Friday, January 4, 2013

Lost in Delay

My Chess Hero Dan Heisman says in a tweet:

"Playing openings that delay tactics not only does not avoid tactics, it delays your learning curve on chess' most important aspect"

I am not anywhere near a position from where I can question Dan's judgement but you cannot be a good student if you don't ask questions.

There must be some hidden assumptions behind the statement above which I fail to realize. I do not think that the amount of tactics lost due to the delay or that the time wasted (i.e. the delay) is significant.

Any thoughts?


  1. The only thing I can think he's getting at is that avoiding sharp positions because you're intimidated by them isn't useful to your improvement. So, more about the attitude (fear of losing, which should be seen as an opportunity to learn) than the tactics themselves.

  2. Trying to avoid tactics at all costs, e.g. by swapping pieces at all costs, is not good, but I do not believe that is what Dan is talking about.

    You can delay tactics by closing the position. Is it bad for a developing player to play the French advance variation? Perhaps, but Sam Collins recommended it in An Attacking Repertoire for White. He did, however, drop it in his later 1.e4 Repertoire. 3.Nc3 is the sharpest move. It has the most theory, but your opponent probably will not know much theory that he can use effectively. The exchange variation opens the position. It is not great if your opponent knows what to do, but Morphy used it with great success. I suspect that the majority would not recommend the advance variation.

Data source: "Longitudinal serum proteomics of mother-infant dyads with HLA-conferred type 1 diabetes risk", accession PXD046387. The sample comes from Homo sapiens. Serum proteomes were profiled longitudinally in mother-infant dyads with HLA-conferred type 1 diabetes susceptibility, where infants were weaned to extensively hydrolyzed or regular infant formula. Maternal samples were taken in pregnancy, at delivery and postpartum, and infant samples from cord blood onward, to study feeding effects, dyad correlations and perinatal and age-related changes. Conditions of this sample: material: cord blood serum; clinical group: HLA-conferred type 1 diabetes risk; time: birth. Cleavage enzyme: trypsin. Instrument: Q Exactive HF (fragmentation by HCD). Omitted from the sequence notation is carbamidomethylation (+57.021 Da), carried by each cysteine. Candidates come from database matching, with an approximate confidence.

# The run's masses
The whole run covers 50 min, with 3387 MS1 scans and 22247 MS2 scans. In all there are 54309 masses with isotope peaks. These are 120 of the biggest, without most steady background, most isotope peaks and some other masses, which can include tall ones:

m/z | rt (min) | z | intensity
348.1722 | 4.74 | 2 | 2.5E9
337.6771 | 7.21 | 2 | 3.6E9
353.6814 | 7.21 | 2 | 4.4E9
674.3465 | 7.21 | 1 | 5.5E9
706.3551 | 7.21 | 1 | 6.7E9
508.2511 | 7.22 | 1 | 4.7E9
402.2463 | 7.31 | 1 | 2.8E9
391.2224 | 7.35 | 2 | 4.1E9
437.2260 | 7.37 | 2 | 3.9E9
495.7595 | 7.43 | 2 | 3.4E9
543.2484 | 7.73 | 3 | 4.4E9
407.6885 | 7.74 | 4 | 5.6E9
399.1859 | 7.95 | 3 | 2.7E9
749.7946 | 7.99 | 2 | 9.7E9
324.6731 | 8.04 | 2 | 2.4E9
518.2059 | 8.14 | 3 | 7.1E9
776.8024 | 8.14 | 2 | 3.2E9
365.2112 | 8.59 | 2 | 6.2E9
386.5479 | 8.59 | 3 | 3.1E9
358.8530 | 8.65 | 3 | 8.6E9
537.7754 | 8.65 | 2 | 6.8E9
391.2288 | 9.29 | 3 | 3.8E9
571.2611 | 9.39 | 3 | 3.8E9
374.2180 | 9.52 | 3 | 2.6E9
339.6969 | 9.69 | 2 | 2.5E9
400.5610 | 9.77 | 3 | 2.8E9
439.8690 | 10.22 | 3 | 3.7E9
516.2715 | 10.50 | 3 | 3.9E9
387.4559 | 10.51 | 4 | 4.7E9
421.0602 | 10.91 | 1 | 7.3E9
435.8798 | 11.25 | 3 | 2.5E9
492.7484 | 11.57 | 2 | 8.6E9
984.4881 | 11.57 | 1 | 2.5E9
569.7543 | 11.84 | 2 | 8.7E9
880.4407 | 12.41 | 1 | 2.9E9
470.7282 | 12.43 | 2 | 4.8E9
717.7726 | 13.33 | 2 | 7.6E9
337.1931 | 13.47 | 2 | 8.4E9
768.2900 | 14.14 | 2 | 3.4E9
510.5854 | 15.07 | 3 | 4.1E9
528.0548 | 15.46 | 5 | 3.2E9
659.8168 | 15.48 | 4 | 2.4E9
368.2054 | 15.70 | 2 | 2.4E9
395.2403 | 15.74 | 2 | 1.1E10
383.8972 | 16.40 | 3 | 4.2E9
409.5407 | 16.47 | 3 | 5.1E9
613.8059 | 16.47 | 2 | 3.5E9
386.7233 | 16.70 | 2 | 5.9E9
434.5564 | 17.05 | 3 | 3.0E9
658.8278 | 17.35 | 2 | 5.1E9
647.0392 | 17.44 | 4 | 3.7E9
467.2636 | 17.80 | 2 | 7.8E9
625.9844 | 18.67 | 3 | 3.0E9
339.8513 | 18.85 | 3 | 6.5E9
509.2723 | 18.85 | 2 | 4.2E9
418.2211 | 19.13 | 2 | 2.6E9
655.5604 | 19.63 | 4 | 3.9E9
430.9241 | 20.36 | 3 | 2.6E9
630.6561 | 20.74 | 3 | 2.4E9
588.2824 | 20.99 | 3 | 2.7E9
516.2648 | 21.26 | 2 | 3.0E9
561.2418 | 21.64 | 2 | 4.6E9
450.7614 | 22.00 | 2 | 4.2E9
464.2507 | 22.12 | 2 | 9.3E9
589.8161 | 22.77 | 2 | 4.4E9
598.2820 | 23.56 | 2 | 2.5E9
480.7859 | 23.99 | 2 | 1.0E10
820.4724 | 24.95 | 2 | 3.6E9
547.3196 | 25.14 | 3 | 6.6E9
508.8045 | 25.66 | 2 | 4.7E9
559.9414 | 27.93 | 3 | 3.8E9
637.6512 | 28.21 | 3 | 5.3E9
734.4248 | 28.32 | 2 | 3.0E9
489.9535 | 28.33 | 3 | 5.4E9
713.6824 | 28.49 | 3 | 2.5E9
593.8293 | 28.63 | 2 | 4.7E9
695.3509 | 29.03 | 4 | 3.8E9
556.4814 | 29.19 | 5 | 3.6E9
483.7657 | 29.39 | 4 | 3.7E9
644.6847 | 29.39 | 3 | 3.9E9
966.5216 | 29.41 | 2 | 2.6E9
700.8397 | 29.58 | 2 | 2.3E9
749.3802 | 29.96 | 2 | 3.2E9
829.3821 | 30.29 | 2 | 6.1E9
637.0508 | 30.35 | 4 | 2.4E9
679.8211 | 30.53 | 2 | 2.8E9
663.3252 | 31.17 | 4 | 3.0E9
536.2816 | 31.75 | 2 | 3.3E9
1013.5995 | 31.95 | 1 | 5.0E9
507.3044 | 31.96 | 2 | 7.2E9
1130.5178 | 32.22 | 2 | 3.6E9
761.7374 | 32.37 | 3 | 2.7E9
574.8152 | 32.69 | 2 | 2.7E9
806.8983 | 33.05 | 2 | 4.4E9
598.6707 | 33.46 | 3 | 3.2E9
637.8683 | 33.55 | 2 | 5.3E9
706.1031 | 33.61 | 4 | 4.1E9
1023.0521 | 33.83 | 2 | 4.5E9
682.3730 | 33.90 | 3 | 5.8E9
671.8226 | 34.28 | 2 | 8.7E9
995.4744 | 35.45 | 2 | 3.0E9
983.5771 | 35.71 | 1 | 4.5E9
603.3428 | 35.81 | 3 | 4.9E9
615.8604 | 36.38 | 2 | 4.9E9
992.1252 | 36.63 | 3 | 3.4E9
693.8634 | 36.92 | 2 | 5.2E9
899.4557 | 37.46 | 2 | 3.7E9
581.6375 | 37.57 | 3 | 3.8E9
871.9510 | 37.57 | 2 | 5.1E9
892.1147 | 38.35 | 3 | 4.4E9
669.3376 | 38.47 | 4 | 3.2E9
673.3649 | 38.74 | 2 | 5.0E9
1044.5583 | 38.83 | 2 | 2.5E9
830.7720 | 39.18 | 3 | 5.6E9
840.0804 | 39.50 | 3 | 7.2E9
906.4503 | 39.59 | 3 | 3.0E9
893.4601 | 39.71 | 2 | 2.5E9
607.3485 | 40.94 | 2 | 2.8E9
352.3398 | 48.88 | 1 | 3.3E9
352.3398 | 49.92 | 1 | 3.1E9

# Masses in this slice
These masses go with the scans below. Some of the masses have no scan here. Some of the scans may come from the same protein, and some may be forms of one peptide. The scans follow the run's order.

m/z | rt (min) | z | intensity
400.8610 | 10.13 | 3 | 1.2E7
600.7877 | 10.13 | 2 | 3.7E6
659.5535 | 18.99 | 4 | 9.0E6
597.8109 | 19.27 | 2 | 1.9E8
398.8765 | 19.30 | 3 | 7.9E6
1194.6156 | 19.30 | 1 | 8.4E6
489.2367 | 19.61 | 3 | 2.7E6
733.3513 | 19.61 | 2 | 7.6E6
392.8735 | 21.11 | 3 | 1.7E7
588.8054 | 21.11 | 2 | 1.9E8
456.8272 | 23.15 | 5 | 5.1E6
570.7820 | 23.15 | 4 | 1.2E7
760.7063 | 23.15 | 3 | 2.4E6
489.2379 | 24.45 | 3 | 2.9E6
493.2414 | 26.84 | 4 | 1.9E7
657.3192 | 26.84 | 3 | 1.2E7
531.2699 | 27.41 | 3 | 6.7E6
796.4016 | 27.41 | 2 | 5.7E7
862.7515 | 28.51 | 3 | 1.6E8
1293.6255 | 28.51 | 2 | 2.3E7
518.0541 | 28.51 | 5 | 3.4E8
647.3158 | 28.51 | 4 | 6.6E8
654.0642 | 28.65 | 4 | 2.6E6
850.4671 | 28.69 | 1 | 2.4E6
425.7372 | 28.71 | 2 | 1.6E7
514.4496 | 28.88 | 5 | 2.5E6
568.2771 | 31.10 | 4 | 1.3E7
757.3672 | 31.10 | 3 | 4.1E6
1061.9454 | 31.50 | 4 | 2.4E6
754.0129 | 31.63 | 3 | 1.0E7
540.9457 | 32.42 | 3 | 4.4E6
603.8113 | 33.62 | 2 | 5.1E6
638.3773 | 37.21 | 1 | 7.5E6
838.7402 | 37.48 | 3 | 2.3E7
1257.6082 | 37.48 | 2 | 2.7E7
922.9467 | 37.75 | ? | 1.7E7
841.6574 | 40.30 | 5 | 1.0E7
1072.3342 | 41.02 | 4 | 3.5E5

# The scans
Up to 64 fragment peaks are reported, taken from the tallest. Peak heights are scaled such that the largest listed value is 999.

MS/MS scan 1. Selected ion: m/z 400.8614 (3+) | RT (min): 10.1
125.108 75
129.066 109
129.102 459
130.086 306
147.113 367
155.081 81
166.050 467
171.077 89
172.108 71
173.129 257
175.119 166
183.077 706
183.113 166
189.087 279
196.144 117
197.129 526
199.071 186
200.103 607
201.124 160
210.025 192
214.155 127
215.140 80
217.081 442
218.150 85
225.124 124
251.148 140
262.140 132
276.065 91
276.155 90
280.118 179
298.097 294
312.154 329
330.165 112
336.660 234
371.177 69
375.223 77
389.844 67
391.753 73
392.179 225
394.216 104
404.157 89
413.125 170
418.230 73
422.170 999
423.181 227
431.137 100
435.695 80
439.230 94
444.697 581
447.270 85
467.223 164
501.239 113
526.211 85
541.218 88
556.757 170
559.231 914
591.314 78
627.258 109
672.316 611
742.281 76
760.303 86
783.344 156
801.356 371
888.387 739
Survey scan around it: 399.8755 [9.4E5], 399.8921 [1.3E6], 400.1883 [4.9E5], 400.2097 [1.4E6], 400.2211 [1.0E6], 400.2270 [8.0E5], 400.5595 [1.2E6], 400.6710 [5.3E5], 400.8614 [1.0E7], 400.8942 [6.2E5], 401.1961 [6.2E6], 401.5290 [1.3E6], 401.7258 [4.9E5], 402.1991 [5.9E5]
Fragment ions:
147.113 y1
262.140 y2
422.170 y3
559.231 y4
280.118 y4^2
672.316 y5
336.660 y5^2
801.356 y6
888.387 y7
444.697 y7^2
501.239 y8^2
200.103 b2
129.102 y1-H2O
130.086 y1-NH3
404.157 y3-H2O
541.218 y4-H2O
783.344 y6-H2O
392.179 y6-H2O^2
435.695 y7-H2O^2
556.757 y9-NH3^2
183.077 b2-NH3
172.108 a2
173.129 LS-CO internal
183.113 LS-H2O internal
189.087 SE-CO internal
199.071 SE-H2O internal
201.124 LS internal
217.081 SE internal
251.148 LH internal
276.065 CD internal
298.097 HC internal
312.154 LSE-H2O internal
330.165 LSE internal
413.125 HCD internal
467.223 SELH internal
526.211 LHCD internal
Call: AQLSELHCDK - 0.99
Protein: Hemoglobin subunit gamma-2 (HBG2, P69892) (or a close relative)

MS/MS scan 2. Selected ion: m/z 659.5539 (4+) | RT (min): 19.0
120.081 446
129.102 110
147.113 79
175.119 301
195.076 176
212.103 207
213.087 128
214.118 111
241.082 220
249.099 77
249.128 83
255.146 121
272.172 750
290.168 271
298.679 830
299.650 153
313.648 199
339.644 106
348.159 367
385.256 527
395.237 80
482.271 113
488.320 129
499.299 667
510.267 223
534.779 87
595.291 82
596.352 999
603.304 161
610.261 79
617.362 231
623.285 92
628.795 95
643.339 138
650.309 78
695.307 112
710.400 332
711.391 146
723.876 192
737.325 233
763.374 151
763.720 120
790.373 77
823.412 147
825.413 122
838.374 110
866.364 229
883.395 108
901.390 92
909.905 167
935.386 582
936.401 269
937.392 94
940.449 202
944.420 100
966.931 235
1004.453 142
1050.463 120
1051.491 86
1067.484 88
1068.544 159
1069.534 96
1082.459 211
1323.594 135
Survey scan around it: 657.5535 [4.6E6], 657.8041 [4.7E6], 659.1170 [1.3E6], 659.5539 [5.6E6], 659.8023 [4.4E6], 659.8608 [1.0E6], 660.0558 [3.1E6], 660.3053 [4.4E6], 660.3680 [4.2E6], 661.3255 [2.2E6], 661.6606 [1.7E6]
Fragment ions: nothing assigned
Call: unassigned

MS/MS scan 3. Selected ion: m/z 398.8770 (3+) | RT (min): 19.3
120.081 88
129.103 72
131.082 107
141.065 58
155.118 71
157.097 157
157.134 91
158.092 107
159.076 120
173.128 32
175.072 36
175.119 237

You can delay tactics by playing the King’s Indian Attack, where you develop behind your pawns before interacting with your opponent. Again, I suspect that the majority would not consider this to be a good idea.

    The most direct approach is to get in there and fight from the bell, and shrug your shoulders if you occasionally get into trouble because your opponent knows more book. There is a happy medium, however, which is to play sound and reasonably ambitious lines that do not have too much theory, i.e. do not try to avoid tactics, but do not necessarily play the sharpest and most theoretical line available. No easy answers!